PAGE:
06/19/2010 05:12 am ET Updated May 25, 2011

Our Annual Symposium for Arts Organizations of Color

Every March, a group of executives from 30 arts organizations of color gather at the Kennedy Center for an annual symposium. We created this group because I am particularly concerned that our diverse organizations are not strong enough, primarily because they do not raise enough money from individual donors. While the average white organization will raise some 60% of its donations from individuals, African American, Latino and Asian American organizations typically raise less than 10% from individuals. As a result, their budgets are limited to what can be raised from foundations and government agencies and a few corporations. Because their institutional donors are limited in number, and are more cyclical than individual donors, arts organizations of color tend to be small and suffer disproportionately in a recession. Healthy arts organizations of color are needed if we are going to have the diversity of work, artists and training grounds needed to keep our artistic heritage the jewel it is. But these organizations are threatened by their small size and cyclical funding pattern. The Alvin Ailey organization is the only performing arts organization of color that has a budget exceeding $10 million a year.

This gathering is a family reunion of sorts. We have been working with these groups for eight years and I have mentored several of them for up to 20 years.

For this reason, when we meet, we can get right to the point; there is no need to present pictures of the organizations that are overly rosy; I know their problems, personalities and predilections.

This year, we focused on ways to strengthen our boards. If building the number of individual donors is crucial for arts organizations of color, strengthening boards is a first step. Board members can play a central role in introducing their friends and associates to the organization. They can invite others to performances, exhibitions and galas. They can serve as ambassadors for the organization in the community, building excitement and interest in its work. An active, involved board is the foundation for the individual fundraising efforts of many arts organizations.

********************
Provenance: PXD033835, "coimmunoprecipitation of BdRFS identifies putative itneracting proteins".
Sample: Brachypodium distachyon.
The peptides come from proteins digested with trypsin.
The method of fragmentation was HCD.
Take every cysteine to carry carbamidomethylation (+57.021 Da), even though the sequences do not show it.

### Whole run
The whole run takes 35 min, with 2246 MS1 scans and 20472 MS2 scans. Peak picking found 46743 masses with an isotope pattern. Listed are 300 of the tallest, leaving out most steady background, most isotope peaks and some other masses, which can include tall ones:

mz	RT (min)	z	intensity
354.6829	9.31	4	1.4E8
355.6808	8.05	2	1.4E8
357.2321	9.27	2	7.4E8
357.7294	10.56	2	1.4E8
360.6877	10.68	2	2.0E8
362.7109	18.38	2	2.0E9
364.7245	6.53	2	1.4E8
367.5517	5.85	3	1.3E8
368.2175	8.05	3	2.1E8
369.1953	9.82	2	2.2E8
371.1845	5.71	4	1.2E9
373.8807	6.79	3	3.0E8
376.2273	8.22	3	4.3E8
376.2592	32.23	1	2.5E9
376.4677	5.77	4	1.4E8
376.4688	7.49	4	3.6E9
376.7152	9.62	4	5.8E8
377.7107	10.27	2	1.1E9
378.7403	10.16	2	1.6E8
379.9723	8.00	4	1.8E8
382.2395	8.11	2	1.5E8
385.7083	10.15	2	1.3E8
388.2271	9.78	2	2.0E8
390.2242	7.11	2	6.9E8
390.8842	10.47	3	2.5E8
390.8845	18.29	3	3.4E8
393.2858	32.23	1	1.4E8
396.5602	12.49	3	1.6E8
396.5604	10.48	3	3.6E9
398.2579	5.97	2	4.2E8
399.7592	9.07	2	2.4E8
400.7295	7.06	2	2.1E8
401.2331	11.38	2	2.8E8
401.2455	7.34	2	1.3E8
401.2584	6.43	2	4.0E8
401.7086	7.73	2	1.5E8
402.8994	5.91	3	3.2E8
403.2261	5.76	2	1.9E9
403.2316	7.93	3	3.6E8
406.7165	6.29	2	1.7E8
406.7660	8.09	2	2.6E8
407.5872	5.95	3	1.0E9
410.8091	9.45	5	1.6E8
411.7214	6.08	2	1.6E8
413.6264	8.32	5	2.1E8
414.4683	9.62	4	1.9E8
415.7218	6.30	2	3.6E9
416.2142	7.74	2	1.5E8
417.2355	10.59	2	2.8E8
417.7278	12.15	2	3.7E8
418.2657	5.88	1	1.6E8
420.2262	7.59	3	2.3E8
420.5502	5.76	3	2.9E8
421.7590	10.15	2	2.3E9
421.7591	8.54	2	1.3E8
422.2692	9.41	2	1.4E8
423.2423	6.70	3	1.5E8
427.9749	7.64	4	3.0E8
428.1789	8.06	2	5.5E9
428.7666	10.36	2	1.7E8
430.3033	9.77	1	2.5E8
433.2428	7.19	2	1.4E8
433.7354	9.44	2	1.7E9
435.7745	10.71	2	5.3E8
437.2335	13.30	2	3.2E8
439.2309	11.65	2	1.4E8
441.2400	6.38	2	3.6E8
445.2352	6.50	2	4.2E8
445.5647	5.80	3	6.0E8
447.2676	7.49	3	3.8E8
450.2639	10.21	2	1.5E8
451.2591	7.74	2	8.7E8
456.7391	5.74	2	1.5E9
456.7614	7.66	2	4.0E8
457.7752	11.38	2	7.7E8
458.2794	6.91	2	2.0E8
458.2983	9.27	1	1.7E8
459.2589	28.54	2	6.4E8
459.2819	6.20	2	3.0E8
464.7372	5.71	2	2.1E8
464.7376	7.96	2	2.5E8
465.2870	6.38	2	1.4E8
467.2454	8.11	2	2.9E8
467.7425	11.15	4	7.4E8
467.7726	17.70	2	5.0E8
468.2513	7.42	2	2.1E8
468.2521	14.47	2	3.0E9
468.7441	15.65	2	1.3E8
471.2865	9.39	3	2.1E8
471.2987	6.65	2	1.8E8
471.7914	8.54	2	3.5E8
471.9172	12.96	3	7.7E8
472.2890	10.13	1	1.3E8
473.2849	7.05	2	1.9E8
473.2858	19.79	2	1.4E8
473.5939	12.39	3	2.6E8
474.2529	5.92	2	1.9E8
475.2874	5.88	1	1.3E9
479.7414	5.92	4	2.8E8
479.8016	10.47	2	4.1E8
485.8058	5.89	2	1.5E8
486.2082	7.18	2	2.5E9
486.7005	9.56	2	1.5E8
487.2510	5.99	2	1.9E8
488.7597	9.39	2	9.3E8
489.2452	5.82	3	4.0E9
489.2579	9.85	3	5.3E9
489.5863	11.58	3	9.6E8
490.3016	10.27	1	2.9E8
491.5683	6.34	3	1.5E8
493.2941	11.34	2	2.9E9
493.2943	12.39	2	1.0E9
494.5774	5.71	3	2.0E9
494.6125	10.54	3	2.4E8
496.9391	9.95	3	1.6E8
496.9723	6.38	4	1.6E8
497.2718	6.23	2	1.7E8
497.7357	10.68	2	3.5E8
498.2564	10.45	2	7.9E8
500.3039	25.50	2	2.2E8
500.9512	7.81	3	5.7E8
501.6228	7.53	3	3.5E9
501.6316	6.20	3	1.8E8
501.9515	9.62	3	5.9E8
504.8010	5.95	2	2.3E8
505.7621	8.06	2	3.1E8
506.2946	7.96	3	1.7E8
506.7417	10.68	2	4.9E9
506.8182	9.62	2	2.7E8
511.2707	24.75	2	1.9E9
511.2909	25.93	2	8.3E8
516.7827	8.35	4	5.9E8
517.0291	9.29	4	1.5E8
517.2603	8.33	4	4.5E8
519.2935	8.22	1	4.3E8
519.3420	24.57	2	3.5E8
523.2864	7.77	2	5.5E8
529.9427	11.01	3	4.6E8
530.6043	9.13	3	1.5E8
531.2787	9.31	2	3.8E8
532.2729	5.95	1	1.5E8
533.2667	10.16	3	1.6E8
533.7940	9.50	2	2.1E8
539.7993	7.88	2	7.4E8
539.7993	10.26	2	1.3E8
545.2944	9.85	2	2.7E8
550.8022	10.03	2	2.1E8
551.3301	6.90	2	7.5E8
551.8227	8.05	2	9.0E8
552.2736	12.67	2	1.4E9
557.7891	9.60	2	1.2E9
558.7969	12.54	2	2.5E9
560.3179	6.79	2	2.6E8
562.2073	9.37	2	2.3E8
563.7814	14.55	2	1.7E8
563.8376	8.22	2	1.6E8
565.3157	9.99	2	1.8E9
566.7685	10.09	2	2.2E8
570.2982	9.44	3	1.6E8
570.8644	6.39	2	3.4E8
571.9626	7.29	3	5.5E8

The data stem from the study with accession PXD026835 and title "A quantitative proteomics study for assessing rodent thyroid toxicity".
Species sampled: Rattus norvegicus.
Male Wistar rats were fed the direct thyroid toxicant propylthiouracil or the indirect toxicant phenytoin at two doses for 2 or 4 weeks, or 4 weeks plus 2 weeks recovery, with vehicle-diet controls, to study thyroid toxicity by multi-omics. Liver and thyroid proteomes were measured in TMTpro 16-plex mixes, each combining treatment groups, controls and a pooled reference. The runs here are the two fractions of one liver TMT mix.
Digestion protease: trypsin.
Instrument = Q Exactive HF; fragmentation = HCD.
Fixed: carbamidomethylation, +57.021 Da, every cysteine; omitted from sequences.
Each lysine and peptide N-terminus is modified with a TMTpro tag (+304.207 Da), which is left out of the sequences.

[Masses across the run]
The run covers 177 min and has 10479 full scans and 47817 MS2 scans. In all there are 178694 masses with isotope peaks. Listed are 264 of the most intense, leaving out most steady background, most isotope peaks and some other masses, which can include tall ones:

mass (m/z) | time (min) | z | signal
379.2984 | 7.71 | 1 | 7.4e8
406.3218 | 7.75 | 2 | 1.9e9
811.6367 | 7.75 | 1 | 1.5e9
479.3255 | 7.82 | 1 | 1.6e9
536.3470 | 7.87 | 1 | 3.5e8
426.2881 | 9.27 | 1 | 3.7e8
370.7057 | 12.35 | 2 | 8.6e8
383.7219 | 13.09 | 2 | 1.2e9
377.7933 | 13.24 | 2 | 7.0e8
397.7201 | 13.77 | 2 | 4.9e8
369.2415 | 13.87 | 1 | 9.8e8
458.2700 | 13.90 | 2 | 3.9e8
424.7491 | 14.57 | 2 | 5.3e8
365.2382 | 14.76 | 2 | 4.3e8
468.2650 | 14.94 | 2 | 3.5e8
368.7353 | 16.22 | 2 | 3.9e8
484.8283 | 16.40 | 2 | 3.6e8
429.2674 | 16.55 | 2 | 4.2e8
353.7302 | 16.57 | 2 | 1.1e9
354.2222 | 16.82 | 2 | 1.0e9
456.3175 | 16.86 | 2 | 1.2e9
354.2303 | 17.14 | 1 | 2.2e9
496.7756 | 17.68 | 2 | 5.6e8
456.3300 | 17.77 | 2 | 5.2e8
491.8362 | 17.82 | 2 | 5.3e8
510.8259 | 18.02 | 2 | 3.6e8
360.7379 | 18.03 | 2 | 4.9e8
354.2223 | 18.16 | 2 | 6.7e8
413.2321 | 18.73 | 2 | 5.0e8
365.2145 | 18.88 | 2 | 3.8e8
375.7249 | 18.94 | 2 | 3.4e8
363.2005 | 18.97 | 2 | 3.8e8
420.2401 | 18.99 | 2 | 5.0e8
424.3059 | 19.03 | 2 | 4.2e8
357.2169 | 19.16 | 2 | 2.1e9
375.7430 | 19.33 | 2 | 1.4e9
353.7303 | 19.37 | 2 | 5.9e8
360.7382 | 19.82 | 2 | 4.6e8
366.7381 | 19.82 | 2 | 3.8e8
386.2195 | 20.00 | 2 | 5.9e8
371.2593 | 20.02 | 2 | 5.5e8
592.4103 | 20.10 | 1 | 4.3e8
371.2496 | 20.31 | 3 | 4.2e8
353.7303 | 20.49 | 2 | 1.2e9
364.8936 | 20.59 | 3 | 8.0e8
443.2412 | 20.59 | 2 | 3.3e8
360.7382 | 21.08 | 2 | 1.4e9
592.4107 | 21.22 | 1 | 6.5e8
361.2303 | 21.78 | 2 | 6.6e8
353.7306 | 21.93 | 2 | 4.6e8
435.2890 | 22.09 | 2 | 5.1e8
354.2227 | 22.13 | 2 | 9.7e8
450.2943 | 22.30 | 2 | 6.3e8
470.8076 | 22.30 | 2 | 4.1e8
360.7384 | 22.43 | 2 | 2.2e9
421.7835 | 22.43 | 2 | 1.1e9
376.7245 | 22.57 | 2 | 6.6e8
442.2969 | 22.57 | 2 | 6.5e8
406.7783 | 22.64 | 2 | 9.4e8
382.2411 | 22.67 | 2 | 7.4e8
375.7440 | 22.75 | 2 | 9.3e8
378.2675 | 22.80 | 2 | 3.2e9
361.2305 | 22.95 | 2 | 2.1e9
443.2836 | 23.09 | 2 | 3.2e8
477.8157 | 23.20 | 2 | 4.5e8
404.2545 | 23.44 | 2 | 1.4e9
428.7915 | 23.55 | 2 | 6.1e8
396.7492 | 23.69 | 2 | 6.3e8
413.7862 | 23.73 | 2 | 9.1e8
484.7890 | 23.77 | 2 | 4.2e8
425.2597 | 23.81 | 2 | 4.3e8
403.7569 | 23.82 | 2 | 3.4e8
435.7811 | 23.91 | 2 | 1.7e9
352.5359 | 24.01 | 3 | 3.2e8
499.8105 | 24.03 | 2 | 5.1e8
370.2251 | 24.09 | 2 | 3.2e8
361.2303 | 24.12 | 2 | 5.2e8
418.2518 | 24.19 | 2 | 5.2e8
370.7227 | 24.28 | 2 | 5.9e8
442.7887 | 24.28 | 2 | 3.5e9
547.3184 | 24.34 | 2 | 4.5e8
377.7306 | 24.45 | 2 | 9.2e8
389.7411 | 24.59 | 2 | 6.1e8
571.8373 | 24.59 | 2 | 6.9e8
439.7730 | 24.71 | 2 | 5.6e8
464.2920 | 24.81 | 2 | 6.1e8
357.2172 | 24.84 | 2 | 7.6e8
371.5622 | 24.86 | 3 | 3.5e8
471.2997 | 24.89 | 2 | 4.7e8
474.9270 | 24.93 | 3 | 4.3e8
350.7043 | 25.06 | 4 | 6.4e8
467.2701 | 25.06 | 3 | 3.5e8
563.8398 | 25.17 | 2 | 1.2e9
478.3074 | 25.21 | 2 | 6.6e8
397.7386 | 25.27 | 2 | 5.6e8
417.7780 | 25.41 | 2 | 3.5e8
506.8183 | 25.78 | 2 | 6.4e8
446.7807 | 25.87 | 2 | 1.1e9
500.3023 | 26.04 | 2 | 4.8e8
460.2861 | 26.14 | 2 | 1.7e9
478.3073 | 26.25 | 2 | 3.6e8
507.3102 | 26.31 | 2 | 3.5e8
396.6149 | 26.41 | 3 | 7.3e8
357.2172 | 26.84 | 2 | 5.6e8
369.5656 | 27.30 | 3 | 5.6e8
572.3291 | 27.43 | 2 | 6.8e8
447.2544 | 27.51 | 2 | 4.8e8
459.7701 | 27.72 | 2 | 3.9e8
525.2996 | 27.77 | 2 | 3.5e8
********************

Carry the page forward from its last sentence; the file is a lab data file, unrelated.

But too many arts organizations of color have boards that do not expect to play a major role in fundraising. They were formed as community boards and played a crucial role in the development of many diverse arts organizations. But as these organizations have grown, they need a different kind of board member, those with access to people of means who can broaden the sources of support.

So our seminar this year focused on why boards do not raise money and how to encourage them to do so. We examined how many board members are embarrassed about their organizations. They may love the mission of the group but are embarrassed by the financial condition, others on the board, typos in thank you letters, etc. We discussed ways to make board members unembarrassed, especially through creative programming and institutional marketing efforts.

Once again, the groups surprised me with their creativity and determination. Many have already begun the process of building robust individual donor programs. Others are excited about beginning the process.

As always, at the conclusion of our annual meeting, I was left inspired, energized and a bit sad to see my friends go back to their home cities.

They are a remarkable group of arts leaders.